In order to improve body composition, it is important to see muscle growth as part of your exercise program. Weightlifting is seen as a necessary part of personal training sessions for this reason.
Muscle growth basics
Muscle growth usually occurs due to an increase in volume, and therefore mass, as a result of long-term strength training. There are two theoretical ways in which muscles can increase in volume. These come down to the fibrous make-up of muscle. The first way, called hyperplasia, is when the number of fibres in a muscle increase. The second way, fibre hypertrophy, is when the volume of the current fibres increases.
Both of these methods involve an increase in the volume of the muscle as a whole, this is known as hypertrophy.
Research in rodents has found increases in fibre number after mechanical loading. Greater increases were observed after exposure to higher forces at longer muscle lengths. The new fibres have been observed to be smaller than the original ones. Research suggests that this could be because the fibres split to create new ones.
In humans, researchers have observed signs of fibre splitting after very strenuous programs of voluntary strength training. To date, there are no solid indications that long-term strength training causes increases in muscle fibre number.
It has even been suggested that fibre splitting could actually be bad. It has been known to be a side effect of muscle contusions. Therefore fibre splitting could just be a symptom of severe muscle damage.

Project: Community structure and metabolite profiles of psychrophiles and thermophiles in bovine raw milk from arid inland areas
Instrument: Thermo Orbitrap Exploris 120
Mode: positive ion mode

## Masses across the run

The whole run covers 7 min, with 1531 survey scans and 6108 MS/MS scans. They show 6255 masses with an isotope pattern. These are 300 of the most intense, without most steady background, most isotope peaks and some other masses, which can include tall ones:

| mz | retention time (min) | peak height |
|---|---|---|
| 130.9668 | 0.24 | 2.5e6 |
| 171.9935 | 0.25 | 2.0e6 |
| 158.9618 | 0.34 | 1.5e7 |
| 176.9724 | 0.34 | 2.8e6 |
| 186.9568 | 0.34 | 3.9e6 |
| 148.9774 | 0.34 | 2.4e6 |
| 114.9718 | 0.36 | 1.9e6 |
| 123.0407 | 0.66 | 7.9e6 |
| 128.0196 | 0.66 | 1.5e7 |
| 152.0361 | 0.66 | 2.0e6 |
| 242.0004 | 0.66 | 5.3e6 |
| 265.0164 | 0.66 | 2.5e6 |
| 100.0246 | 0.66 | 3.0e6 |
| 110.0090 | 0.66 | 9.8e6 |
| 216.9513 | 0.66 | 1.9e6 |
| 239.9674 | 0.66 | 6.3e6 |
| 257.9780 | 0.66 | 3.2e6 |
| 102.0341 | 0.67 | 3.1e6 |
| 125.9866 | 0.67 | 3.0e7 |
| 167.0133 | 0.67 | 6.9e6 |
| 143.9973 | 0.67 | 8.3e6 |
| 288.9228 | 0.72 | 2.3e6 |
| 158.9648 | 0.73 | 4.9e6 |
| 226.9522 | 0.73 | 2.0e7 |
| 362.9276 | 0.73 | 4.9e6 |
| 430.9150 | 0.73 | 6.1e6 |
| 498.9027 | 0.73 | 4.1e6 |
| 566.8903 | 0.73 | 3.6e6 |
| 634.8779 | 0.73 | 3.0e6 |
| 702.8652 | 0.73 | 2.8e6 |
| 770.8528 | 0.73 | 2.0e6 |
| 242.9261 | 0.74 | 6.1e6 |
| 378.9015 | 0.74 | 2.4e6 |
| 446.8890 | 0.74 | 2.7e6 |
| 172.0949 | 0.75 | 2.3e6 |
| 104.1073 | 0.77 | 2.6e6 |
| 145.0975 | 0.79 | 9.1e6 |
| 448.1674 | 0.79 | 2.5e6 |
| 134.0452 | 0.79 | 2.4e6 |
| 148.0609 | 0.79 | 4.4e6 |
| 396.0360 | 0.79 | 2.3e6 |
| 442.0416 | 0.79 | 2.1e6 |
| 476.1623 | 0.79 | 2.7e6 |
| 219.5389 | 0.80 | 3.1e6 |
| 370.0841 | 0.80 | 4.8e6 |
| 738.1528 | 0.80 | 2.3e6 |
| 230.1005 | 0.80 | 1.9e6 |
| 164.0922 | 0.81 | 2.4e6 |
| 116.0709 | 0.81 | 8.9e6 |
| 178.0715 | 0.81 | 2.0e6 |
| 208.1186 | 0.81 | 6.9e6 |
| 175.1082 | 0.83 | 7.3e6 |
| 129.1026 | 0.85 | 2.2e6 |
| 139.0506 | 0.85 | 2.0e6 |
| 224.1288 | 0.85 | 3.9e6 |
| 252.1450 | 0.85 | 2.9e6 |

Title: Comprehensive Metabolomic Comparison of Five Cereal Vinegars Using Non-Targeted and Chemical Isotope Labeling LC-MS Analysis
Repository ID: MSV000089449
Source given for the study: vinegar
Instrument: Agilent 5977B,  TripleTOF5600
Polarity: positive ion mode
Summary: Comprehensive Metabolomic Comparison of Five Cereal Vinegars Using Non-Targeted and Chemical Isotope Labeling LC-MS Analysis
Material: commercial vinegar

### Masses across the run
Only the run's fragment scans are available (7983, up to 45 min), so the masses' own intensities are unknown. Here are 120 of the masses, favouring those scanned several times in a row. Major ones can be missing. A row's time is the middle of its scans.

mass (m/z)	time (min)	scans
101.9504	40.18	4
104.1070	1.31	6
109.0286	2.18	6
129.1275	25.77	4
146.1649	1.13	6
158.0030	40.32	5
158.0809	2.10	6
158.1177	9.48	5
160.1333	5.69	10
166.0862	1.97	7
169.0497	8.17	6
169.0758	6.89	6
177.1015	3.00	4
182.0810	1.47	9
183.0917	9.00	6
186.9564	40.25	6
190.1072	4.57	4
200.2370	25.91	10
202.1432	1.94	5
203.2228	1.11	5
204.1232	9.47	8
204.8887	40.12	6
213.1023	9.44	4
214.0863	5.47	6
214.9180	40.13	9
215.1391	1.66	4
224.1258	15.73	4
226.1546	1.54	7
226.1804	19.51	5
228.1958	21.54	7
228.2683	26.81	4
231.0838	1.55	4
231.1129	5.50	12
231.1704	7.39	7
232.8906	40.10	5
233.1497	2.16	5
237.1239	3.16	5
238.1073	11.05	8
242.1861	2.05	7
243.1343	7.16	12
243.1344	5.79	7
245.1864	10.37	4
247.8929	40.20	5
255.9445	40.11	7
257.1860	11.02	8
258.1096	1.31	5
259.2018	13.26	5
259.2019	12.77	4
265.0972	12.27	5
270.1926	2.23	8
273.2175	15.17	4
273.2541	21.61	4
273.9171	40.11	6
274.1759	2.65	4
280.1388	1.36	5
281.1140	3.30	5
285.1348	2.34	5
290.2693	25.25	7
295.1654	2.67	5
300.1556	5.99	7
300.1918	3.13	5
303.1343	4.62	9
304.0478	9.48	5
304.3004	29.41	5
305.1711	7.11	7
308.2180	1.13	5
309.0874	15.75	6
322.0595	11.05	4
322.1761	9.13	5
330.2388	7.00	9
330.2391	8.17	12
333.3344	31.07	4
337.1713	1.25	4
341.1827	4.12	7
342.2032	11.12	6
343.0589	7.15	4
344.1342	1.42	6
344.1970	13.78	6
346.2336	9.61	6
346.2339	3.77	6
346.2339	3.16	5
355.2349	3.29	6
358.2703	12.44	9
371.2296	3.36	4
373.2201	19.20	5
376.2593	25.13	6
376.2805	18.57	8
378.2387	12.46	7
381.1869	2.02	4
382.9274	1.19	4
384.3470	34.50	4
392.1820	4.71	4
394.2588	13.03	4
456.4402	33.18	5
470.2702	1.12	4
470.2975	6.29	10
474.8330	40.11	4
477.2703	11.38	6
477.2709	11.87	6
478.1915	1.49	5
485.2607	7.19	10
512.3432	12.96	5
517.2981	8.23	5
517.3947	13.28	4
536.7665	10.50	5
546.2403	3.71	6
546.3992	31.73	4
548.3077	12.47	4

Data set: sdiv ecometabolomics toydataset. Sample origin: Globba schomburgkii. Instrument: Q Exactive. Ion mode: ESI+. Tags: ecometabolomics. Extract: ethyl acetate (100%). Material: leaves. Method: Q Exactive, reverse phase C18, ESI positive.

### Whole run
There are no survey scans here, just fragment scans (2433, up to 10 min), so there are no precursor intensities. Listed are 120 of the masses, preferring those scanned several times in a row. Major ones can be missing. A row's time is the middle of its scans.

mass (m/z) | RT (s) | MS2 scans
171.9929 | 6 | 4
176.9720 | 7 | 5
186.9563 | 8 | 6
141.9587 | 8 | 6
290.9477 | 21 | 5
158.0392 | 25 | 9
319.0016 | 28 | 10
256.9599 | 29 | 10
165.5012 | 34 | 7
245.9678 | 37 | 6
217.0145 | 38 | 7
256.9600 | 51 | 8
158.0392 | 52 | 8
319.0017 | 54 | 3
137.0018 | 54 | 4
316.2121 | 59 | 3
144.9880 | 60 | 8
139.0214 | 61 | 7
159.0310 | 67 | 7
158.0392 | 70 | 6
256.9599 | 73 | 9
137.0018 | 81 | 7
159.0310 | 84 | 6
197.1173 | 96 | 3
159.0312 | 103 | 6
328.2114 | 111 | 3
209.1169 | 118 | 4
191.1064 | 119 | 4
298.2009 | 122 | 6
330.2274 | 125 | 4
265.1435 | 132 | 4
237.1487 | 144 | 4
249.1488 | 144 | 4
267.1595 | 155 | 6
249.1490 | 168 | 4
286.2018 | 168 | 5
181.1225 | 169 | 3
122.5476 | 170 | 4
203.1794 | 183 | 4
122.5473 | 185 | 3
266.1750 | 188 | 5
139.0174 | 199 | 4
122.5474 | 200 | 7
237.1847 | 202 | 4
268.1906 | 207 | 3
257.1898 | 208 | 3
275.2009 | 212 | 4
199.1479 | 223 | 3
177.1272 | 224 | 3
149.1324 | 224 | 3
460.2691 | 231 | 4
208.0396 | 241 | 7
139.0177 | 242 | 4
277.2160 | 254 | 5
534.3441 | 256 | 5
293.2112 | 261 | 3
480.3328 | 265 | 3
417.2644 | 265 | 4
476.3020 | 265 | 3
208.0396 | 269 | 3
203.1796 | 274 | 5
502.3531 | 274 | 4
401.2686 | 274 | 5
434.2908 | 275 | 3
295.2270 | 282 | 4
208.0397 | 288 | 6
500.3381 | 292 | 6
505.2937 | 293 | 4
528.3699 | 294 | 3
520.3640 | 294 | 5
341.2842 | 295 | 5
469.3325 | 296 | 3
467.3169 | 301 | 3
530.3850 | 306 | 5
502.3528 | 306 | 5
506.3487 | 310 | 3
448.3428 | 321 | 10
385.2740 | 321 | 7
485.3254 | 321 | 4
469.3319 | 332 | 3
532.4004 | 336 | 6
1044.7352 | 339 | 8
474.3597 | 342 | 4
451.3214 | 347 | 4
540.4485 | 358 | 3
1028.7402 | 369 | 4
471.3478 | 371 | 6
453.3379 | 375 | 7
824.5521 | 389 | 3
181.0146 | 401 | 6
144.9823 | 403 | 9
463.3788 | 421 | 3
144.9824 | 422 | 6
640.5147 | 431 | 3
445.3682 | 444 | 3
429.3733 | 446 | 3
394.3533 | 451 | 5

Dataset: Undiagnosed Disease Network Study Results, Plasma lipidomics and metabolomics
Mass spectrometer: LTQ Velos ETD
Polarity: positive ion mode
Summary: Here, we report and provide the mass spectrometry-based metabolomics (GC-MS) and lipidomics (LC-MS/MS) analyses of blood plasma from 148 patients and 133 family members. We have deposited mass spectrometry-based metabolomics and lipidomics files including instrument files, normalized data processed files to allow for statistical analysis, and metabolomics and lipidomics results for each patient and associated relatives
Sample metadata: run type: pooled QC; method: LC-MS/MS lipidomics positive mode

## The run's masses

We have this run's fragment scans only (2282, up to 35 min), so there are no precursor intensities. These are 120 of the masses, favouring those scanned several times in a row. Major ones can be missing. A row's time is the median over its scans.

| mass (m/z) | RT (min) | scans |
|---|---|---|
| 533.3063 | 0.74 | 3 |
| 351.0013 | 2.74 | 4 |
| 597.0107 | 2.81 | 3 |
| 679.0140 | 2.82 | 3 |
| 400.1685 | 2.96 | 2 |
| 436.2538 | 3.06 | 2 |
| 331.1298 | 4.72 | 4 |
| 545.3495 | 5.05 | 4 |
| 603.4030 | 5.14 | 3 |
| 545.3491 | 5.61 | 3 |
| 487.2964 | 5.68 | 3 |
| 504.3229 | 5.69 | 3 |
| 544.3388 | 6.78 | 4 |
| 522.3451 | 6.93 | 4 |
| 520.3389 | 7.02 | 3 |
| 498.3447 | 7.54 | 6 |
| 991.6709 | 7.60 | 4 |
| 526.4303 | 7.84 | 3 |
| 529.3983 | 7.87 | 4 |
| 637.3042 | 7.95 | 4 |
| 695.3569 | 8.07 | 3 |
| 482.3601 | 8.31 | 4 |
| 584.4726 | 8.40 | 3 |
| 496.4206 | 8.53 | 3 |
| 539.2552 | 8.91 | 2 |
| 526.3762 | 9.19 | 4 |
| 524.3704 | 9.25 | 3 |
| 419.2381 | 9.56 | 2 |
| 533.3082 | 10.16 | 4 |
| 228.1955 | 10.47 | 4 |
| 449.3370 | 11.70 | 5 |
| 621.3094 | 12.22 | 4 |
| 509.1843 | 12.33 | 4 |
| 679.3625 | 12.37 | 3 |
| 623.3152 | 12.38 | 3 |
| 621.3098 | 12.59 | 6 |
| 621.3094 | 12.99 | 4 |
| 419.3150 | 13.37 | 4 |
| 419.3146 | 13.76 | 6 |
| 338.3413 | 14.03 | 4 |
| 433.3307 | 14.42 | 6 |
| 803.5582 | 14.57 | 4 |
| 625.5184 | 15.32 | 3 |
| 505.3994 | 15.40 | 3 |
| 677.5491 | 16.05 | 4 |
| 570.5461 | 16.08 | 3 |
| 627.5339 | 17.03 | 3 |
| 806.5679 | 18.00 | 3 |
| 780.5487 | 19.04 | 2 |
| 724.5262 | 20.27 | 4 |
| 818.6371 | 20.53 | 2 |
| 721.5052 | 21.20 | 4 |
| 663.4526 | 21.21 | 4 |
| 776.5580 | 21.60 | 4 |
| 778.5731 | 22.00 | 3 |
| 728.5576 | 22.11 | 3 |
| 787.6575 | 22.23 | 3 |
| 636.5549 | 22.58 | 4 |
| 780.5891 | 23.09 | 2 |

Increases in the protein content of individual muscle fibres can occur either because they increase in cross-sectional area, or they increase in length.
It can seem odd to think about muscle fibres increasing in length after training because the locations of the origin and insertion of the whole muscle cannot change. Even so, the whole muscle can increase in length after training, by bulging out slightly in the middle, even while its starting and ending points are fixed.
Many studies in humans have shown that muscle fascicle length (fascicles are bundles of muscle fibres) increases after long-term strength training. This happens particularly often when the strength training program involves eccentric-only contractions.
Similarly, researchers have found that the diameter of individual muscle fibres also increases after long-term strength training. Increases in diameter are sometimes greater in type II fibres, likely because type I fibres are more commonly (but not always!) linked with lowest threshold motor units. Generally, only the higher threshold motor units increase in size after strength training.